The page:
Updated: Jul 18, 2020
It's Sunday, July 5 (the very date printed on a bottle of milk in my fridge) which means I'm late to writing this week's post here on Bashful Extroverts.
This was my week to post and I let it lapse. I'm going to blame feeling unwell. Not like COVID or a cold or anything, though it was only a couple of weeks ago since I had a bit of that, but rather general fatigue and this great weight pushing against my chest that's made doing much more than getting out of bed and climbing up the ladder to our attic office difficult.
I composed much of this in my head while having breakfast (a bowl of cereal filled with milk on the cusp of expiration) just before but it's largely slipped from my mind so I'm making this up as I go.
The chest stuff, yeah, so that sucks. It was largely gone this morning. Waking up with nothing to do, the freedom of lying in bed reading, was very calming and restful – enough to hopefully get me over this latest hill.
I did see a doctor on Friday, though. She sent me for an ECG. "It stands for, um electrocardiogram? I think. We don't use the full word much anymore." Nothing abnormal came up. The doc listened to my ticker through her stethoscope – nothing there either. Blood pressure came up a little high. "Could be stress," she said. Next up is a blood test which I'm aiming to get done tomorrow morning.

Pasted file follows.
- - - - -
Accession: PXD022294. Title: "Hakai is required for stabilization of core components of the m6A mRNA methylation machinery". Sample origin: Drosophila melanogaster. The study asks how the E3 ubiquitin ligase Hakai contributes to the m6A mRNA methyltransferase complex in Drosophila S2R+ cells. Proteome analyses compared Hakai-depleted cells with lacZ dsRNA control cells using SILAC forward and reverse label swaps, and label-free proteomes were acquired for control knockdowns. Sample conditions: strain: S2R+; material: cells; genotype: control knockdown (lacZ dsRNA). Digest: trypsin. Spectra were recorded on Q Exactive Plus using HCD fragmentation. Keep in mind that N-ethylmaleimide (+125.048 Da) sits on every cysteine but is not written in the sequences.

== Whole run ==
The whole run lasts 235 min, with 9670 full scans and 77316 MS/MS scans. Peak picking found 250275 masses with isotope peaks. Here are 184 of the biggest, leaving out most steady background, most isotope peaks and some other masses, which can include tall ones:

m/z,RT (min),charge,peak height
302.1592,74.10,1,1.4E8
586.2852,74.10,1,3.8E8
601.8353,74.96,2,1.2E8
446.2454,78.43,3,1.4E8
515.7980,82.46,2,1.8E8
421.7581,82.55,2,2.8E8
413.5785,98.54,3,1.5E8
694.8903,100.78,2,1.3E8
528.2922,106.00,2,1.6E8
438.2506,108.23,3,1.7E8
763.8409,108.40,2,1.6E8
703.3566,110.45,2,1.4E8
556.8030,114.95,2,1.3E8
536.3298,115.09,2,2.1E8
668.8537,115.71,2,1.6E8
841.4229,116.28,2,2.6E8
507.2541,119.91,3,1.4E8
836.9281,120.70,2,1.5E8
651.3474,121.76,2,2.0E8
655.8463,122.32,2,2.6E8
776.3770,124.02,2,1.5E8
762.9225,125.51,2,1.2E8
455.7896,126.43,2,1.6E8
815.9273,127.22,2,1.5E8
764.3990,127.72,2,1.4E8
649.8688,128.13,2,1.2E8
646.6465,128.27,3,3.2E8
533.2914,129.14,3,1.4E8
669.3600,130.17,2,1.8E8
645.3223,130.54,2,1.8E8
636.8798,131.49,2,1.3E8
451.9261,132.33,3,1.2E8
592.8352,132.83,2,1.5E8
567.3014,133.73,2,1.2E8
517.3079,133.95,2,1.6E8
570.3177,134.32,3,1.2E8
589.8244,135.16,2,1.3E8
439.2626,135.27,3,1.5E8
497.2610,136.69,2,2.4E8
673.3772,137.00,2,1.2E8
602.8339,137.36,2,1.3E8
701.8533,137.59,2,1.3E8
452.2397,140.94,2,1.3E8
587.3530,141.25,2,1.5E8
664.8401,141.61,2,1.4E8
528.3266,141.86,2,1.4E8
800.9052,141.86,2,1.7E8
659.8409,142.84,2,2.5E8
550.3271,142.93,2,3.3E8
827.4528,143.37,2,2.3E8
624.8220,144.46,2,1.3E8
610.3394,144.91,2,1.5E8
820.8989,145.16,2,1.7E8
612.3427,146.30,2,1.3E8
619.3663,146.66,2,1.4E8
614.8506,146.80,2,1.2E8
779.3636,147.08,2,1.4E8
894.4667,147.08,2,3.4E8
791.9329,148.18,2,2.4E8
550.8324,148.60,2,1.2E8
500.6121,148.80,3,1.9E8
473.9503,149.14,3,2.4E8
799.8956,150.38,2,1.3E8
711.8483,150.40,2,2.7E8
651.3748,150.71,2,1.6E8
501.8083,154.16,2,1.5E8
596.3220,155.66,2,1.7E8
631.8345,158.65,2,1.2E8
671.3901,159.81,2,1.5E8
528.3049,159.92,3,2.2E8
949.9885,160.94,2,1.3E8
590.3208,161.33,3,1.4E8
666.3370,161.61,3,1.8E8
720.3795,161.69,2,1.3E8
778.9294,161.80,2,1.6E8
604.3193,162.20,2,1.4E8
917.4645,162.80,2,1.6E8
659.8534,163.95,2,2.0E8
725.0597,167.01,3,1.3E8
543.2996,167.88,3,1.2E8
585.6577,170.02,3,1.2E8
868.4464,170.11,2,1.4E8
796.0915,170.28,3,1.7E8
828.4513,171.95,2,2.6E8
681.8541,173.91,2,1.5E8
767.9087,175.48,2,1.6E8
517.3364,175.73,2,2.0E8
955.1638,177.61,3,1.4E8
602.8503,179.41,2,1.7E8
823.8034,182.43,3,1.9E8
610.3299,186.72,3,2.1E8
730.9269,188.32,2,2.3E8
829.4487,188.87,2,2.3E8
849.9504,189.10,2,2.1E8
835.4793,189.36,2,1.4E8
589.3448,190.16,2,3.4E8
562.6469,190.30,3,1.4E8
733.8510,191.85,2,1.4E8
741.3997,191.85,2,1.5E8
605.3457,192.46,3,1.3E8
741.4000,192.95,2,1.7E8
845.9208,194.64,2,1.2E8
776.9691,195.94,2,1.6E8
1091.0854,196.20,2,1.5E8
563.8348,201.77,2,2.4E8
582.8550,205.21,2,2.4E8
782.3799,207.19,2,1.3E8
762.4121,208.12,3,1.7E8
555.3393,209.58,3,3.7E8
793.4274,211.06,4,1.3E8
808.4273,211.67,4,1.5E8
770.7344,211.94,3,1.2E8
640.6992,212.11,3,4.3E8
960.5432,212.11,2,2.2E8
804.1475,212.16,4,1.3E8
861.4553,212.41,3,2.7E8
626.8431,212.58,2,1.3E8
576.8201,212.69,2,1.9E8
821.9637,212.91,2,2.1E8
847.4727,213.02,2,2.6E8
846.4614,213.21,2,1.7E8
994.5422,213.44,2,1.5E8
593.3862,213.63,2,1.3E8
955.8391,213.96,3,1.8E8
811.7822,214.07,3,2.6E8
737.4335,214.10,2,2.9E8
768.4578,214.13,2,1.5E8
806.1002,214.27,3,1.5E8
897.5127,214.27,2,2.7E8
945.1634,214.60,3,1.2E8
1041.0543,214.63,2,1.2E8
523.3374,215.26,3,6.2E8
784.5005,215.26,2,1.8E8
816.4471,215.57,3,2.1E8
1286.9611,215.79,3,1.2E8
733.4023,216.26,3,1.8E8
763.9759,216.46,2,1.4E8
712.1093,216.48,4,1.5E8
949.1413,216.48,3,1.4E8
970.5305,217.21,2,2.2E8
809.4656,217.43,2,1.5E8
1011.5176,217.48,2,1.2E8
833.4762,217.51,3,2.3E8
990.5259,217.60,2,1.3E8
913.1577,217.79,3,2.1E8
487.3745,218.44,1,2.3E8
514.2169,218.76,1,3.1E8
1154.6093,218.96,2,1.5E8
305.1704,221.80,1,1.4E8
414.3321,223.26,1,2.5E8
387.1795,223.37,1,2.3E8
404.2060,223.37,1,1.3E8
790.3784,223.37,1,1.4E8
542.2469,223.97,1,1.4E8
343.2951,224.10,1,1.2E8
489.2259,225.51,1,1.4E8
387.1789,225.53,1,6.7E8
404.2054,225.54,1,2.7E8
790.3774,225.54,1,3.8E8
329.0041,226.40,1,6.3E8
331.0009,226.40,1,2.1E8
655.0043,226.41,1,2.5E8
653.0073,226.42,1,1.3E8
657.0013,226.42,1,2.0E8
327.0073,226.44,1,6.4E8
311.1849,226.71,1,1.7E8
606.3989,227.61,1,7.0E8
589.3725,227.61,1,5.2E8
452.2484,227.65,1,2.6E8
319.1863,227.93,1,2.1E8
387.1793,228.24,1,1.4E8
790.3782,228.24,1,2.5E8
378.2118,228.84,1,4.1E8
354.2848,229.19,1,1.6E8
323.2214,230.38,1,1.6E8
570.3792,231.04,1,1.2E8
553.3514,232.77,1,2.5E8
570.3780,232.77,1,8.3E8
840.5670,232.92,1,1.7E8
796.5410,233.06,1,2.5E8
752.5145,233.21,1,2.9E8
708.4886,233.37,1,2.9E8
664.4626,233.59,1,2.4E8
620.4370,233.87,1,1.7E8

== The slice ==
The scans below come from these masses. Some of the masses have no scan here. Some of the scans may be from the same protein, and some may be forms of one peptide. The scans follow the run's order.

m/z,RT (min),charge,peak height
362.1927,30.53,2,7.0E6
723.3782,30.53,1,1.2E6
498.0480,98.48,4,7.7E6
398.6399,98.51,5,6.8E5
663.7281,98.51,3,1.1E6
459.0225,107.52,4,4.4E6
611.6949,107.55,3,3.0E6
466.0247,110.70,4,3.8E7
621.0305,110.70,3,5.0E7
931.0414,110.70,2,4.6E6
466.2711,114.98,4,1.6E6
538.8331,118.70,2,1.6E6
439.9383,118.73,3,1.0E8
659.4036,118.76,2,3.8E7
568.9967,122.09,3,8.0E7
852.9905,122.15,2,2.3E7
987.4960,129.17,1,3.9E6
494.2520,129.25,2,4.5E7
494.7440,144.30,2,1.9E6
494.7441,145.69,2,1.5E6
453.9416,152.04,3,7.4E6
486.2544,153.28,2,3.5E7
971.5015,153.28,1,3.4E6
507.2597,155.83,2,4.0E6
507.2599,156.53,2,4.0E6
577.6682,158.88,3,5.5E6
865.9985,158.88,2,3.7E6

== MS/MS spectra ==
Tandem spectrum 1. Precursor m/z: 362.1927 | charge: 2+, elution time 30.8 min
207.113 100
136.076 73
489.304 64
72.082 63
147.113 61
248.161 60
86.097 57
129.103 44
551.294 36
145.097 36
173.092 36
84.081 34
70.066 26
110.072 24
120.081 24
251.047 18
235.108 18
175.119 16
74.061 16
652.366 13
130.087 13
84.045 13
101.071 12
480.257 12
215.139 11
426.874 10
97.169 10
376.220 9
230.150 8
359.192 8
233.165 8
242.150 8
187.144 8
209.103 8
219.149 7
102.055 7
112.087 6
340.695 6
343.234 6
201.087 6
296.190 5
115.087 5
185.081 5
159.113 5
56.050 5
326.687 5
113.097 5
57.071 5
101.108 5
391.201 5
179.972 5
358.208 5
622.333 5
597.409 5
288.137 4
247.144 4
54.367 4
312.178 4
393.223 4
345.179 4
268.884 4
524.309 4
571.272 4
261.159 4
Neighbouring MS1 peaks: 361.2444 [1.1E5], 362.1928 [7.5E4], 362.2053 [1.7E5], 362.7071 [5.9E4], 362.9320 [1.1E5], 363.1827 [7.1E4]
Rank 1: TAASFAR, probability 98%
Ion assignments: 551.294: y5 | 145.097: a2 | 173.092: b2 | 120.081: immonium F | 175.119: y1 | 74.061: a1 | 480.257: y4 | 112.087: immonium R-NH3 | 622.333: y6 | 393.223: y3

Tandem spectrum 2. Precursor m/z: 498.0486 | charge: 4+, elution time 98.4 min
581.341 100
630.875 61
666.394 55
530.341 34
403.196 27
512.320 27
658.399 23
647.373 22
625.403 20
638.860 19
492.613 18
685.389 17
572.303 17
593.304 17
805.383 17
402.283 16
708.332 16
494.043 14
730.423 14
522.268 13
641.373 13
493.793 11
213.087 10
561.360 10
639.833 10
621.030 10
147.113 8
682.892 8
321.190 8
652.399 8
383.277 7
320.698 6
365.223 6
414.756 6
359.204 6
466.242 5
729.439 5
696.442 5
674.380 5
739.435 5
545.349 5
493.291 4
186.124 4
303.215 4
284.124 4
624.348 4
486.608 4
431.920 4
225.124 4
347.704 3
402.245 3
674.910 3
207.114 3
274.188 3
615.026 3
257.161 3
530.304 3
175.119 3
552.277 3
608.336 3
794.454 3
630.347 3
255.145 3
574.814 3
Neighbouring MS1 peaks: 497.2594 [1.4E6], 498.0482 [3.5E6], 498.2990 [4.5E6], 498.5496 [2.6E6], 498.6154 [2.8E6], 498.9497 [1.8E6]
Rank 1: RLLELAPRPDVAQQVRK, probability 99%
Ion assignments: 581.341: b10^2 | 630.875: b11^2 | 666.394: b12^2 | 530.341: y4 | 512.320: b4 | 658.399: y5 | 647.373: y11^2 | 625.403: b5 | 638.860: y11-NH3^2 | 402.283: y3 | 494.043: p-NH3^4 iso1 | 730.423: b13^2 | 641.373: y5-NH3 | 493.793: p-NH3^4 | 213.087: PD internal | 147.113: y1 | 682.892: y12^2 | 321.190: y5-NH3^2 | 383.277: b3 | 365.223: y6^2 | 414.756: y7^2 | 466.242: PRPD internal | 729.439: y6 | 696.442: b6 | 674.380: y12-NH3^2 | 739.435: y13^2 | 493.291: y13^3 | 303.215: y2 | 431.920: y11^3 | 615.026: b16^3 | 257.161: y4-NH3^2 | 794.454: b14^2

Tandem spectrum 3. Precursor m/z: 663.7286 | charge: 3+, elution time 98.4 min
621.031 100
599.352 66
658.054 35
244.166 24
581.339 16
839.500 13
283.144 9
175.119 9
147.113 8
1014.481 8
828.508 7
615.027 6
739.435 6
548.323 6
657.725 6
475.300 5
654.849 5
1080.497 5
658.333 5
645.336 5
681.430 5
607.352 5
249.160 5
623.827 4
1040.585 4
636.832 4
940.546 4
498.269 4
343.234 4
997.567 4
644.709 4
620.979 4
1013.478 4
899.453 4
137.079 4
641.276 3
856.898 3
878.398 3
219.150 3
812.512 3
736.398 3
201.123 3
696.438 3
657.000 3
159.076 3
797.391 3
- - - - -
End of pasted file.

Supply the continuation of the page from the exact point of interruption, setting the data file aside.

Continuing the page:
You know, it sucks feeling fragile. My usual mode of thinking has been something like 'I'm capable of basically anything – I just have to try enough'. Maybe it's just a bit of white man's confidence: ego-boosting thought patterns clinging to narrative view of liberal, all-achieving selfhood. But honestly, I don't want to stop thinking that every human is capable of the same skills and goals. Doesn't that idea help drive us towards social equality?
The problem comes when instead of being a call for empowerment, a belief in human universality becomes your defence mechanism. Perhaps you compare yourself to a peer, and you say, "Well I could do that, if I tried hard enough". What a happy little self-deception. You get to pull yourself up without expending any actual effort. Of course, if you do this long enough, clutching onto the belief that you are ultimately capable (if you just tried hard enough), you will start to realise not only that genuine achievement takes more than capacity – it takes time and effort, often at the expense of reaching the other goals or wants that you are capable of – but also that you, the infinitely capable, have not lived up to your own hype. All you needed to do at any point was focus on what you wanted to do. If only you'd tried hard enough.
So on those days, when you're tired to the point of tears, and have felt for weeks a calamitous weight holding you down, you might ask: "What is wrong with me?"